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Happiness and the Human Development Index: The Paradox of Australia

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  • David G. Blanchflower
  • Andrew J. Oswald

Abstract

According to the well-being measure known as the U.N. Human Development Index, Australia now ranks 3rd in the world and higher than all other English-speaking nations. This paper questions that assessment. It reviews work on the economics of happiness, considers implications for policymakers, and explores where Australia lies in international subjective well-being rankings. Using new data on approximately 50,000 randomly sampled individuals from 35 nations, the paper shows that Australians have some of the lowest levels of job satisfaction in the world. Moreover, among the sub-sample of English-speaking nations, where a common language should help subjective measures to be reliable, Australia performs poorly on a range of happiness indicators. The paper discusses this paradox. Our purpose is not to reject HDI methods, but rather to argue that much remains to be understood in this area.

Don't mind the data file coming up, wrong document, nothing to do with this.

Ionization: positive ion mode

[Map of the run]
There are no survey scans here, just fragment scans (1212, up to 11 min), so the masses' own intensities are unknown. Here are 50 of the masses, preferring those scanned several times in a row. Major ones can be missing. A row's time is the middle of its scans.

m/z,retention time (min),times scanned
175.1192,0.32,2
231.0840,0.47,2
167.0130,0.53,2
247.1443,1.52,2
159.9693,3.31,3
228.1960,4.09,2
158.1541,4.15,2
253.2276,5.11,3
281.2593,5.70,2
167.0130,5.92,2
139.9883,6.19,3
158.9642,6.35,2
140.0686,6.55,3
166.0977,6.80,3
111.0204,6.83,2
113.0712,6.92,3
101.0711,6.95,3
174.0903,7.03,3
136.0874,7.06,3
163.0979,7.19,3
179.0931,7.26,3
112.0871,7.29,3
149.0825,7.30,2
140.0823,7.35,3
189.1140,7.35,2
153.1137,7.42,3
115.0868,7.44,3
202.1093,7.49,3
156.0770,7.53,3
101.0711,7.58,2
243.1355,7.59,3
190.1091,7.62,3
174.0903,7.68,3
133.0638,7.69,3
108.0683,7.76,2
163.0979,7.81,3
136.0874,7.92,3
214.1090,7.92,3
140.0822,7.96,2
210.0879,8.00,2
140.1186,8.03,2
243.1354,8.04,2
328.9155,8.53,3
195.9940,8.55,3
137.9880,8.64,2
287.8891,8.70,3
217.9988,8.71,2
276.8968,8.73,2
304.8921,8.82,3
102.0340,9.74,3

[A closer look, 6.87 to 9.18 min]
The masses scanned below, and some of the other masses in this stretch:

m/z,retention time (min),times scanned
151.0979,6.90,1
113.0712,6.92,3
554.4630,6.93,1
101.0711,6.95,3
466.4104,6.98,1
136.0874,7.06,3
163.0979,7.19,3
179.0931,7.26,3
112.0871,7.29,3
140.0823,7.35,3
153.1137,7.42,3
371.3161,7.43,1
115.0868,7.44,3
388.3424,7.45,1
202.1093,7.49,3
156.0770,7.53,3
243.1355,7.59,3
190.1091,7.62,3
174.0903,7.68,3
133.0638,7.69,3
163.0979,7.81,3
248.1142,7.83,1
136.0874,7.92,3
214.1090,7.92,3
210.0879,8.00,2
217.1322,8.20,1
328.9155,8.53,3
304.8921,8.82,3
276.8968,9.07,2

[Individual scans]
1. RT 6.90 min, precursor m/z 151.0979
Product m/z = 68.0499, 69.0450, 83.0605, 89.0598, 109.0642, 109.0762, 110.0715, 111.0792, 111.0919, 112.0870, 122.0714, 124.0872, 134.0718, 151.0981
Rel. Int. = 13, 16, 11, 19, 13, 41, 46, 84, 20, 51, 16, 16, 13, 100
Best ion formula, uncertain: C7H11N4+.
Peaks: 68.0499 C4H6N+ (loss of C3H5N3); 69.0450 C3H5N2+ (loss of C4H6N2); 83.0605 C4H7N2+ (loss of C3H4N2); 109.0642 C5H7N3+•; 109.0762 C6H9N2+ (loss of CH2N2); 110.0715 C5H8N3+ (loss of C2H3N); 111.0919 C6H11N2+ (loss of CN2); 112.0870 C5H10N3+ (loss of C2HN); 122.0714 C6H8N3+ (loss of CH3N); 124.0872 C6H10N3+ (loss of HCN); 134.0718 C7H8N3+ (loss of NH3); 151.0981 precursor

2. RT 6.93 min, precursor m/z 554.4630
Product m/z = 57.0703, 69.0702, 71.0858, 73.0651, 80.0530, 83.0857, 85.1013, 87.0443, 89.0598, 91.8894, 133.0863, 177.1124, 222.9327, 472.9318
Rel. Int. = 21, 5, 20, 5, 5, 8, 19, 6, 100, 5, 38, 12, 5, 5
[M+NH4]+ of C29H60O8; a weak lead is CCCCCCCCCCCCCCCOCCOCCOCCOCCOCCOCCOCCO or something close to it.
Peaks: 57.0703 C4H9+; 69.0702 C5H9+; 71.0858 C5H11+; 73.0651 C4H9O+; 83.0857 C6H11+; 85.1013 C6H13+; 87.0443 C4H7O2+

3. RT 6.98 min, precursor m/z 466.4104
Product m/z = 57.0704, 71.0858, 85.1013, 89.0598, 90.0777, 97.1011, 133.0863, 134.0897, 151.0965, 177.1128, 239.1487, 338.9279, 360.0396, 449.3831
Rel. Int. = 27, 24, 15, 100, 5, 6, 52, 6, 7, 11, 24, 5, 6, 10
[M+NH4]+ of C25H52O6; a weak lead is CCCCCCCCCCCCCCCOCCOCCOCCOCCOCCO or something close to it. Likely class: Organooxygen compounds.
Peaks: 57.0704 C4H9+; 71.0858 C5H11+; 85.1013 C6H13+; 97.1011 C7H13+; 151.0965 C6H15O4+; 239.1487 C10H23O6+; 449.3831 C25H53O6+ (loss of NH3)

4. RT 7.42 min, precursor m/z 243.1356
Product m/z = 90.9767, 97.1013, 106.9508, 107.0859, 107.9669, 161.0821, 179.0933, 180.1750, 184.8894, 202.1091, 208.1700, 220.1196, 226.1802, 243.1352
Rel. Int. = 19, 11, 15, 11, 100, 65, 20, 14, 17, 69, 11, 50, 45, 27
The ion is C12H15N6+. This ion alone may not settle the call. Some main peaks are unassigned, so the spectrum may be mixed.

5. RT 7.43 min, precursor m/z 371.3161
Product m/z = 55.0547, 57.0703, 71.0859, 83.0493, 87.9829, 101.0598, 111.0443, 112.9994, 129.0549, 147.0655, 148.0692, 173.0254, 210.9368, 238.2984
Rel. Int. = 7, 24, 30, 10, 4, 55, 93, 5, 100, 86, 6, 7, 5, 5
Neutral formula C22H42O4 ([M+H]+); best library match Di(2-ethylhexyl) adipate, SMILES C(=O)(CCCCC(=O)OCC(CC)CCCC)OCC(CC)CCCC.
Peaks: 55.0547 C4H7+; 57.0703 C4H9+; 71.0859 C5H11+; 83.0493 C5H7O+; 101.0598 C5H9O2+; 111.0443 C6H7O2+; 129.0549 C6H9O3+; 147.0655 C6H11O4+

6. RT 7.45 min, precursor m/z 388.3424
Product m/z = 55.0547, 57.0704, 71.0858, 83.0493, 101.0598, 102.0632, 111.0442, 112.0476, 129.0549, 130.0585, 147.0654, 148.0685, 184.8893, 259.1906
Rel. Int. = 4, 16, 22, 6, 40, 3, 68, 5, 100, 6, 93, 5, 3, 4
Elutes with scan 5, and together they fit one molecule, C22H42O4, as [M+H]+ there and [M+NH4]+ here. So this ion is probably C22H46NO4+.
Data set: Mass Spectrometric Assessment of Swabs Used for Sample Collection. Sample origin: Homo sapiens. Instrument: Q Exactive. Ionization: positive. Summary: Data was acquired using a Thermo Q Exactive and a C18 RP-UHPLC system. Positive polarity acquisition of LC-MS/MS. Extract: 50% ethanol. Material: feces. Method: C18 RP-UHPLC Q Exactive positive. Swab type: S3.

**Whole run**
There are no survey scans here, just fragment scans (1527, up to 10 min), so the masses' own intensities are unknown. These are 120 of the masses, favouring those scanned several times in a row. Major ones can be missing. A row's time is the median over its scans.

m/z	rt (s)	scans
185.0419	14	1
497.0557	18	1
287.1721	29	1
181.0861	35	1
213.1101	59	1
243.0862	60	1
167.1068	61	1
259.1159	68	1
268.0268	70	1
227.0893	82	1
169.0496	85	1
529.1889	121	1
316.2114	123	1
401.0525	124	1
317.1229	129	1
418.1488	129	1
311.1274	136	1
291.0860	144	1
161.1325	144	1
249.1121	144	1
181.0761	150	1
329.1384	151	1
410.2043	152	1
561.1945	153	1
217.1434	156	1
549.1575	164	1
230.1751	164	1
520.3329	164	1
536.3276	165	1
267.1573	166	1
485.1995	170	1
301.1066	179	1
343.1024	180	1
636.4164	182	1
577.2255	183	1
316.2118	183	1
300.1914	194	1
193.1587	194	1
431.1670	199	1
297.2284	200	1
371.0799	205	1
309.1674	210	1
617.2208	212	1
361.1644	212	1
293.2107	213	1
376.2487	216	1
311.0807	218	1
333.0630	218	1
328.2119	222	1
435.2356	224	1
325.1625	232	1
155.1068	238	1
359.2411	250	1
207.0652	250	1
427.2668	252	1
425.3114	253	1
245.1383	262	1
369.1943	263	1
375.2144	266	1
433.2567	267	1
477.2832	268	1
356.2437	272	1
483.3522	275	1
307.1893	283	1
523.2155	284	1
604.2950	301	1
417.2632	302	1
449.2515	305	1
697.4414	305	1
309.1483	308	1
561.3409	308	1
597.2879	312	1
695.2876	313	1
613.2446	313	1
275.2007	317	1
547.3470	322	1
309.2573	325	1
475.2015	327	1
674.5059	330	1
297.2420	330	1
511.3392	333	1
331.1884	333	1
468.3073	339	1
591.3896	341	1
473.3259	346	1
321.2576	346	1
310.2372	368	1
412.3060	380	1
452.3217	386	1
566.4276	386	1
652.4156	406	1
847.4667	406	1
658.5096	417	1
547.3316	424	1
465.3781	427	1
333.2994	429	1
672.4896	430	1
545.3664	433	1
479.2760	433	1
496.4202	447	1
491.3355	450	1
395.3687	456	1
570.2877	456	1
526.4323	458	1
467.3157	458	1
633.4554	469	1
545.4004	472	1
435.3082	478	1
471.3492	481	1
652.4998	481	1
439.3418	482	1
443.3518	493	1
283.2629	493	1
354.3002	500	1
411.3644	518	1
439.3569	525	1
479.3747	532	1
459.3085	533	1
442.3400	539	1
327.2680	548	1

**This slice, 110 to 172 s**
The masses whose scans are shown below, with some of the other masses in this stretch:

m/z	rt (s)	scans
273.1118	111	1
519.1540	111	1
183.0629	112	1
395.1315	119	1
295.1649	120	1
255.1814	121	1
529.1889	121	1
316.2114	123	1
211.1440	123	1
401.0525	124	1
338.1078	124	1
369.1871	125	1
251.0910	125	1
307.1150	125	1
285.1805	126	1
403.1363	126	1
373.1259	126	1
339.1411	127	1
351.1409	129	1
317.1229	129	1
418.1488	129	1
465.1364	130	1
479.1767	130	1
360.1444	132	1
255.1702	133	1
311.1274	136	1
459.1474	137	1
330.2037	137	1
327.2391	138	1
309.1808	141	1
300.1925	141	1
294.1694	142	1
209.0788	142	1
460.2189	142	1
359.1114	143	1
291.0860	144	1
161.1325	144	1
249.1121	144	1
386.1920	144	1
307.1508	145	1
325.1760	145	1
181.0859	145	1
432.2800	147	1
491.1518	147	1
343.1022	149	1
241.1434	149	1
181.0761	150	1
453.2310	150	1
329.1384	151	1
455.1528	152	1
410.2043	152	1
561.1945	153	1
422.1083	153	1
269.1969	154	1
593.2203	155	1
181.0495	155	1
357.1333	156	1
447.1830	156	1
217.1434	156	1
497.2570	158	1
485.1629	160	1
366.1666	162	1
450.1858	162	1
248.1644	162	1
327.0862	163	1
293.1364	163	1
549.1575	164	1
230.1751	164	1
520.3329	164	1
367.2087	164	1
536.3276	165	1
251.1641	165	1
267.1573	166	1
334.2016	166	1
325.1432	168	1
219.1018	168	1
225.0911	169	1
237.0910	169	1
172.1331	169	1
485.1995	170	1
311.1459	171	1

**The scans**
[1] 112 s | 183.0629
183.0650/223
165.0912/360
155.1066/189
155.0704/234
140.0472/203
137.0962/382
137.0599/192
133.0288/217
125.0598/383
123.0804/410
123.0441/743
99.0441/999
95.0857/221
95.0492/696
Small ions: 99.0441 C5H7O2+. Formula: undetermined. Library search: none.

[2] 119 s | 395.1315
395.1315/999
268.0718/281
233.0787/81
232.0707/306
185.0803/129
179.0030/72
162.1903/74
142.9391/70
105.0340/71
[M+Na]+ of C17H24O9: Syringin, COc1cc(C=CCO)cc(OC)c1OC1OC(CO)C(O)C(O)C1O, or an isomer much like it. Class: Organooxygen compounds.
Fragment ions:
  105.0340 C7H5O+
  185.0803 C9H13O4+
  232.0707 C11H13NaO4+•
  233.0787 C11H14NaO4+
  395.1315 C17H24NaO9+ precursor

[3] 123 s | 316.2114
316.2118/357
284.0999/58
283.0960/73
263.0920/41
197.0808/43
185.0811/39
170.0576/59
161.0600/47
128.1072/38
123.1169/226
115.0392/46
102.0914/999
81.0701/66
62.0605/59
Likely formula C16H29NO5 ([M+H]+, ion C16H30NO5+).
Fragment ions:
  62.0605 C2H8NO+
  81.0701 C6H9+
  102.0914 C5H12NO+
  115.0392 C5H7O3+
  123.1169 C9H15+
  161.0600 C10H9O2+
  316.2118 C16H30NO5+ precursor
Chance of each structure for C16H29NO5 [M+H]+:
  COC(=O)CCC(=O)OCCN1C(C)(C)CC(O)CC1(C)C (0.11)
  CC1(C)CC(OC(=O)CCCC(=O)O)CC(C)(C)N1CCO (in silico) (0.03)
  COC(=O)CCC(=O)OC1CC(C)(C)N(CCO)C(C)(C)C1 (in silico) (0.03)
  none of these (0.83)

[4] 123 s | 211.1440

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Suggested Citation

  • David G. Blanchflower & Andrew J. Oswald, 2005. "Happiness and the Human Development Index: The Paradox of Australia," Australian Economic Review, The University of Melbourne, Melbourne Institute of Applied Economic and Social Research, vol. 38(3), pages 307-318, September.
  • Handle: RePEc:bla:ausecr:v:38:y:2005:i:3:p:307-318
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    References listed on IDEAS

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    1. Oswald, Andrew J, 1997. "Happiness and Economic Performance," Economic Journal, Royal Economic Society, vol. 107(445), pages 1815-1831, November.
    2. Blanchflower, David G. & Oswald, Andrew J., 2004. "Well-being over time in Britain and the USA," Journal of Public Economics, Elsevier, vol. 88(7-8), pages 1359-1386, July.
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    JEL classification:

    • J2 - Labor and Demographic Economics - - Demand and Supply of Labor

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